Caterpillars are the larvae of the moths and butterflies that make up the order Lepidoptera, which is the second largest group in the insect class. Many species, mostly the caterpillars that become moths, are very fuzzy creatures, while others have little or no hair. Some fuzzy caterpillars are harmless, but many cause damage to the environment and people.
Woolly Bear Caterpillars and Giant Leopard Moth
One of the more common kinds of fuzzy caterpillar is the woolly bear caterpillar that becomes the tiger moth. The black banded woolly bear, which becomes the Isabella tiger moth, is black at each end with red, orange or brown centers. The lengths of the black bands depend on how much moisture it receives.
The yellow woolly bear caterpillar that becomes the Virginia tiger moth is solid yellow to orange and is fuzzier than the black banded woolly bear. These harmless caterpillars eat grass and green plants, with the yellow woolly bears found more often on green bean plants, in gardens or on fruit trees.
Another fuzzy caterpillar similar to the banded woolly bear is the larvae of the Giant Leopard Moth. It is a nonpoisonous species with shiny black bristles and red bands between body segments. Giant leopard moth caterpillars eat leaves of many plants including violets, plantains, dandelion, cherries, maples and willows.
Many fuzzy caterpillars defoliate trees and plants that they use for food. Some build nests in deciduous trees and shrubs, feeding on leaves. Tent caterpillars, the larvae of tent moths, are slender and hairy. Western tent caterpillars have blue, black and orange bodies with a blue or black head. They build nests and feed on hardwood trees such as aspen, willow, mountain mahogany, cottonwoods and the bitterbush.
Eastern tent caterpillars are black with a white stripe down the back, brown and yellow lines along the sides, and a row of oval blue spots on the sides. They build nests early in the spring in the forks of branches on fruit trees, including pear, crabapple and cherry. Forest tent caterpillars have white, footprint-shaped marks down their backs with light blue stripes down the sides. They feed on deciduous trees.
The gypsy moth caterpillar, an alien species that has become naturalized in the United States, is often mistaken for a tent caterpillar. It has five pairs of blue spots and six pairs of red spots on its back and causes much damage to hardwood trees. This pest usually build its nest on trunks of deciduous trees, such as oak and ash, but have been known to eat evergreens as well. Though they aren't generally harmful to people, the hairs on gypsy moth caterpillars can cause rashes or other skin irritations on those sensitive to them.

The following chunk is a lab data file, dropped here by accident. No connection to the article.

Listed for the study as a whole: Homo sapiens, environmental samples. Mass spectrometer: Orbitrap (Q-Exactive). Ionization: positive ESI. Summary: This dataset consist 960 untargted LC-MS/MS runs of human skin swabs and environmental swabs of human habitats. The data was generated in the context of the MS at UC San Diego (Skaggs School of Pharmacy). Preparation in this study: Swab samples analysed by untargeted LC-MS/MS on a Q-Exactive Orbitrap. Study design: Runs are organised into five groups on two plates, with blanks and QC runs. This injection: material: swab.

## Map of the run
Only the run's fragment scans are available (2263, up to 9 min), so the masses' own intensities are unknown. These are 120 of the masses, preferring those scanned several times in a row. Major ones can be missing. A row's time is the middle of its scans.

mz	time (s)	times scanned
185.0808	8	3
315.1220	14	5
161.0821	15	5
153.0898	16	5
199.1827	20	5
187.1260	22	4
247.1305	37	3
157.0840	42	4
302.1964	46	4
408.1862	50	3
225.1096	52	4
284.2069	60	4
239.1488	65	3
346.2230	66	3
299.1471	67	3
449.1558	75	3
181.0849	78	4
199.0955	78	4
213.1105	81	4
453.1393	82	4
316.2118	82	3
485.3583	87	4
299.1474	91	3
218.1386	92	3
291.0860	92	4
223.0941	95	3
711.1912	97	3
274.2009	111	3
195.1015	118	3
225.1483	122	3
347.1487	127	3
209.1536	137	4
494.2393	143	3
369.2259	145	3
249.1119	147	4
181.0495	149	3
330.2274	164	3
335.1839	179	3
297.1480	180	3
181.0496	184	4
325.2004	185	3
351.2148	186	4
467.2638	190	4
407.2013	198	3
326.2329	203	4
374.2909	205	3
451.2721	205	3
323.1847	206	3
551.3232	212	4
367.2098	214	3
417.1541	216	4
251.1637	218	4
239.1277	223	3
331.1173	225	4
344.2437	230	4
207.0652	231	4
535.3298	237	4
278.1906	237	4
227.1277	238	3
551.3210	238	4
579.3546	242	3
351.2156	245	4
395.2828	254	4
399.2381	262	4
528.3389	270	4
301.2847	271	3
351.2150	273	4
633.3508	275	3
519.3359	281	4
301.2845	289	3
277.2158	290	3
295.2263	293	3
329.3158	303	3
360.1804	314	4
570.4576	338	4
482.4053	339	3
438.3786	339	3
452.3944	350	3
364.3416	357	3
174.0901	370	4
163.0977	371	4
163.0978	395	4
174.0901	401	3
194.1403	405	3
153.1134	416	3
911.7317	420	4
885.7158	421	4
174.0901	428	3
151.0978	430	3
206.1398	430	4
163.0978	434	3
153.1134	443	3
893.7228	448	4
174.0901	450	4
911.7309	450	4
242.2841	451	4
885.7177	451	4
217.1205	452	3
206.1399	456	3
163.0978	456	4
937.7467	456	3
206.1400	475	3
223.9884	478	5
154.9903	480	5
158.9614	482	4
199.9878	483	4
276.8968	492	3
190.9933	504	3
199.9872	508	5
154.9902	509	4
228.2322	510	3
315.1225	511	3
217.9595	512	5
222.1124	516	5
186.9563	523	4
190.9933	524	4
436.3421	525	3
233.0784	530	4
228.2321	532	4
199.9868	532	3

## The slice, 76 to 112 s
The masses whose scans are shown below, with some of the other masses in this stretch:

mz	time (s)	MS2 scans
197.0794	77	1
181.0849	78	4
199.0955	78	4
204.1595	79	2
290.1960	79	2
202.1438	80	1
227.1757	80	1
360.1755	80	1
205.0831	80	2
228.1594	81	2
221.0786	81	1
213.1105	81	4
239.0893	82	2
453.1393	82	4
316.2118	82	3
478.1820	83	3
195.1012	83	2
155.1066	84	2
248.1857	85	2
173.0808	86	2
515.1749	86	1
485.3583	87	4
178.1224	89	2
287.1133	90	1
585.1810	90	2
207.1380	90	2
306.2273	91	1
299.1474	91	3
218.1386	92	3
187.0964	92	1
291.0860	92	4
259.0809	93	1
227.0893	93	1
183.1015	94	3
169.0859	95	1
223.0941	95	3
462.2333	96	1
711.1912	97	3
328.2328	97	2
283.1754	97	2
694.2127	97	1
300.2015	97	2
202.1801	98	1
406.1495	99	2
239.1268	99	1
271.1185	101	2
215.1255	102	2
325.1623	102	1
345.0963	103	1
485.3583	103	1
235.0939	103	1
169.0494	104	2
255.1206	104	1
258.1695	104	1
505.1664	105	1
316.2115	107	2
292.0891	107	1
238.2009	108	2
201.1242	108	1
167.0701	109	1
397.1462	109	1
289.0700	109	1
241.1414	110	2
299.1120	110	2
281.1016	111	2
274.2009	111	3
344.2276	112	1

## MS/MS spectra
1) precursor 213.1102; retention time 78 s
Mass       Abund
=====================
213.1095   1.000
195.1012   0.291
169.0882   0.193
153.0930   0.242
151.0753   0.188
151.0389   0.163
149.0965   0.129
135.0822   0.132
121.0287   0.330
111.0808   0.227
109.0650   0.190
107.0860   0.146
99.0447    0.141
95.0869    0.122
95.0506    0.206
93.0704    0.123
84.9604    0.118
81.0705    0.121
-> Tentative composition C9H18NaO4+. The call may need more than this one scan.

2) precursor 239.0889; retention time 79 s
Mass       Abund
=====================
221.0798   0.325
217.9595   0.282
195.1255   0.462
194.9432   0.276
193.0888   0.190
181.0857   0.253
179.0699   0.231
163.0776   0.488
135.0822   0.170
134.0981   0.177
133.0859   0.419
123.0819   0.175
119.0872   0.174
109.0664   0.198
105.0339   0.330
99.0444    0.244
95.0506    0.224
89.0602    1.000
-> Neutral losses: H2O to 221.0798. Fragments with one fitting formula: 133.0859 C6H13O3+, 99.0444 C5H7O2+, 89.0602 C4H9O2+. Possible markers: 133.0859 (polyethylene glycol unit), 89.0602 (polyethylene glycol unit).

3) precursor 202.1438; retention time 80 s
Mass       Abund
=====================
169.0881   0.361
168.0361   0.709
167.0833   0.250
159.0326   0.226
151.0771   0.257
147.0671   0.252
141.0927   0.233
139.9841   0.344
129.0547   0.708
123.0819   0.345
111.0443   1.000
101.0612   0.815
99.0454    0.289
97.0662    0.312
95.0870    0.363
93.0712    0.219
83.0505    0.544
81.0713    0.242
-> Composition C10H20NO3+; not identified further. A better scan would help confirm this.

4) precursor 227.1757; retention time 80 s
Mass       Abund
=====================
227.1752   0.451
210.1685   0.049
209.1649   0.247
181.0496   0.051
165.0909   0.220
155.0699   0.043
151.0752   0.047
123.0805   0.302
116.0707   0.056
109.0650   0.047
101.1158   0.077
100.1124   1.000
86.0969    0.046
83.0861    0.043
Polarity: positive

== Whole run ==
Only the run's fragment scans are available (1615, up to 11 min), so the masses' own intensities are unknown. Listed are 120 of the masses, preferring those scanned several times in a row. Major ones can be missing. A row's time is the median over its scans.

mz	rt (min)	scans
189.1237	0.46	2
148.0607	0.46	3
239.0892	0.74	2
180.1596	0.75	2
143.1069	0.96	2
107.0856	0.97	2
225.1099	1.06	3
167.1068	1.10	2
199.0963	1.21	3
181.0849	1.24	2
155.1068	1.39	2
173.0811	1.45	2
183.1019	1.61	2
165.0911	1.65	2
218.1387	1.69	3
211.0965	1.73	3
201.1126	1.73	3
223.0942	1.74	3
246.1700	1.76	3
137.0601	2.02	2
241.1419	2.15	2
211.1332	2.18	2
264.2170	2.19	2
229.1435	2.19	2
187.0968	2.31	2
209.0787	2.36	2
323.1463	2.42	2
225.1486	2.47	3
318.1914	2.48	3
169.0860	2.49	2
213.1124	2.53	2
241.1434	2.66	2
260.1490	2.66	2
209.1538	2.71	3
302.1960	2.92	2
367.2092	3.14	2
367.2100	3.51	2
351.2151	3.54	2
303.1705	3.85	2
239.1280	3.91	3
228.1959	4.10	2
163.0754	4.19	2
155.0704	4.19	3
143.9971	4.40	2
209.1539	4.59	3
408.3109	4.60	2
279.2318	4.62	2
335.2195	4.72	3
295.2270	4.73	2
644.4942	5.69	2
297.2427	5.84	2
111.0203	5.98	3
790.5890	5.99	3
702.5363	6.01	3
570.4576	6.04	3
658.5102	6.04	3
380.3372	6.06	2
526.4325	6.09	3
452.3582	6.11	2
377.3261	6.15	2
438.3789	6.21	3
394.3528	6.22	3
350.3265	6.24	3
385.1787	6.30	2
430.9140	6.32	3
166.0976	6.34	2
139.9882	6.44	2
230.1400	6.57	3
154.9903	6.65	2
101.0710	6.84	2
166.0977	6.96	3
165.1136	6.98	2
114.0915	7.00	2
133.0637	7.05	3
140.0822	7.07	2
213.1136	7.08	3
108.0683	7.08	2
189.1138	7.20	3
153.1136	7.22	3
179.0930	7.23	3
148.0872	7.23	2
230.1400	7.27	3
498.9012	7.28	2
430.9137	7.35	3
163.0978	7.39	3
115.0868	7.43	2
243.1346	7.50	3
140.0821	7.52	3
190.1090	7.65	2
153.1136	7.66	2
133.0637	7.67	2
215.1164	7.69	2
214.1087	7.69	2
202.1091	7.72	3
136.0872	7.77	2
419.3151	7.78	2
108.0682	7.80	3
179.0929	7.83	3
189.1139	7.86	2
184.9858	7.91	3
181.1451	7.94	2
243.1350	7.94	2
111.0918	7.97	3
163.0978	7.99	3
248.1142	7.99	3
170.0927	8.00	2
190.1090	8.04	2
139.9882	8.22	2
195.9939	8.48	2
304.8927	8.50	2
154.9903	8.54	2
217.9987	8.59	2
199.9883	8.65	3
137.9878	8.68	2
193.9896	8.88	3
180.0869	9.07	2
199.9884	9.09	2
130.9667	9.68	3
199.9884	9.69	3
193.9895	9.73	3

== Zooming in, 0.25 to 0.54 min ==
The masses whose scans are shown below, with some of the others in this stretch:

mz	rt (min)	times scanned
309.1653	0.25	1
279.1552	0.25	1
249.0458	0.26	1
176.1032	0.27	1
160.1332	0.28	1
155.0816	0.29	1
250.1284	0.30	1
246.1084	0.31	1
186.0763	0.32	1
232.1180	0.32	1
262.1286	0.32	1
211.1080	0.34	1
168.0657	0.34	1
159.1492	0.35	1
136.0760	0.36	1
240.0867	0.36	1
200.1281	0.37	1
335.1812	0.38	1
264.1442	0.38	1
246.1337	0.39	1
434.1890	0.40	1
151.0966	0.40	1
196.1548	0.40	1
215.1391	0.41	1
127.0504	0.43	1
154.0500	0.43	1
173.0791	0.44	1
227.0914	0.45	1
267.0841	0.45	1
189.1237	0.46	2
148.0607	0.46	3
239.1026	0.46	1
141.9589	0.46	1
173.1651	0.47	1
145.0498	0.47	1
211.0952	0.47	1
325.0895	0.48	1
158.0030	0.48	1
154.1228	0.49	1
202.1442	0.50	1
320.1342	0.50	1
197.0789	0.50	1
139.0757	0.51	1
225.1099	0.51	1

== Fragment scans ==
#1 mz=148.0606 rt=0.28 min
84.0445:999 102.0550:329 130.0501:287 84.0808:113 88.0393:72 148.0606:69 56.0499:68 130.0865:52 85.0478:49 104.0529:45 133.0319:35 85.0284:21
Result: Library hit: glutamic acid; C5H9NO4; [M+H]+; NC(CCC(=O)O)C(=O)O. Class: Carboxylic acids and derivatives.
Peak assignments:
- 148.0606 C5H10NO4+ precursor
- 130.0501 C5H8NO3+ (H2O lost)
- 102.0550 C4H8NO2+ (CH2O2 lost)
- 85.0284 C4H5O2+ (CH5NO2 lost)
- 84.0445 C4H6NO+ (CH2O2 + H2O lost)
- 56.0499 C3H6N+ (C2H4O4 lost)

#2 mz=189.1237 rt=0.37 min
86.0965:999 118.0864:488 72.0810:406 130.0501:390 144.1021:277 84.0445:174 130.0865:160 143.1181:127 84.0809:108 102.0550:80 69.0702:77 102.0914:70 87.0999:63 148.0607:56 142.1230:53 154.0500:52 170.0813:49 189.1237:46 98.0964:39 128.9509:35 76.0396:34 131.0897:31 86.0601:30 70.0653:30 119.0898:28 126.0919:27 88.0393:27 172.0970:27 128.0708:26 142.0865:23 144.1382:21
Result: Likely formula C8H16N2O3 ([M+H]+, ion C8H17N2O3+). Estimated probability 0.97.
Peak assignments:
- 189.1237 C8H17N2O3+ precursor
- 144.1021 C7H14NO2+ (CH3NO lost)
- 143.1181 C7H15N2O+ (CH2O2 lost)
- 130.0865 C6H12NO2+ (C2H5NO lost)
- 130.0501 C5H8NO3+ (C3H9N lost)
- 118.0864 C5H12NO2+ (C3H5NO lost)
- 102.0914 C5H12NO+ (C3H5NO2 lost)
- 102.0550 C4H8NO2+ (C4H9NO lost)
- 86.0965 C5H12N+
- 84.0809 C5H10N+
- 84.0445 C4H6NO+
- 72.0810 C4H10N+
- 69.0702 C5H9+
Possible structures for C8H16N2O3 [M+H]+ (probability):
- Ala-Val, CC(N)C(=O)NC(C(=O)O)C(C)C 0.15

Many fuzzy caterpillars deliver extremely painful stings and burning rashes to those who touch their hair. Puss caterpillars, also known as asps, are soft, tan, slug-like caterpillars that have spines under their hair that are connected to poison sacs. They eat leaves of broad leaf shrubs and trees, including elm, apple, sycamore, oak and maple.
How to Get Rid of Fuzzy Caterpillars
Three methods exist for getting rid of caterpillars in the garden. One tactic is to hand remove caterpillars. Wear gloves and pick the caterpillars from the plants. Put them into hot water to drown or crush them. The second method, which can be especially effective, is to seek out the caterpillar egg nests and destroy them. These are spun, silk-like sacs that hang in trees and cling to leaves.
If hand removal methods don't work, treat affected plants with Bacillus thuringiensis (BT). This is a bacteria that occurs naturally in the soil. When caterpillars ingest BT, the bacteria destroys their stomach lining, causing the caterpillars to starve to death.
- University of Kentucky: Eastern Tent Caterpillar
- New York Department of Environmental Conservation: Tent Caterpillars and Gypsy Moths
- Hilton Pond Center: Black Bristly Caterpillar
- University of Florida, Entomology & Nematology Department: Puss Caterpillar (larva), Southern Flannel Moth (adult), Megalopyge Opercularis
About the Author
Cathryn Whitehead graduated from the University of Michigan in 1987. She has published numerous articles for various websites. Her poems have been published in several anthologies and on Poetry.com. Whitehead has done extensive research on health conditions and has a background in education, household management, music and child development.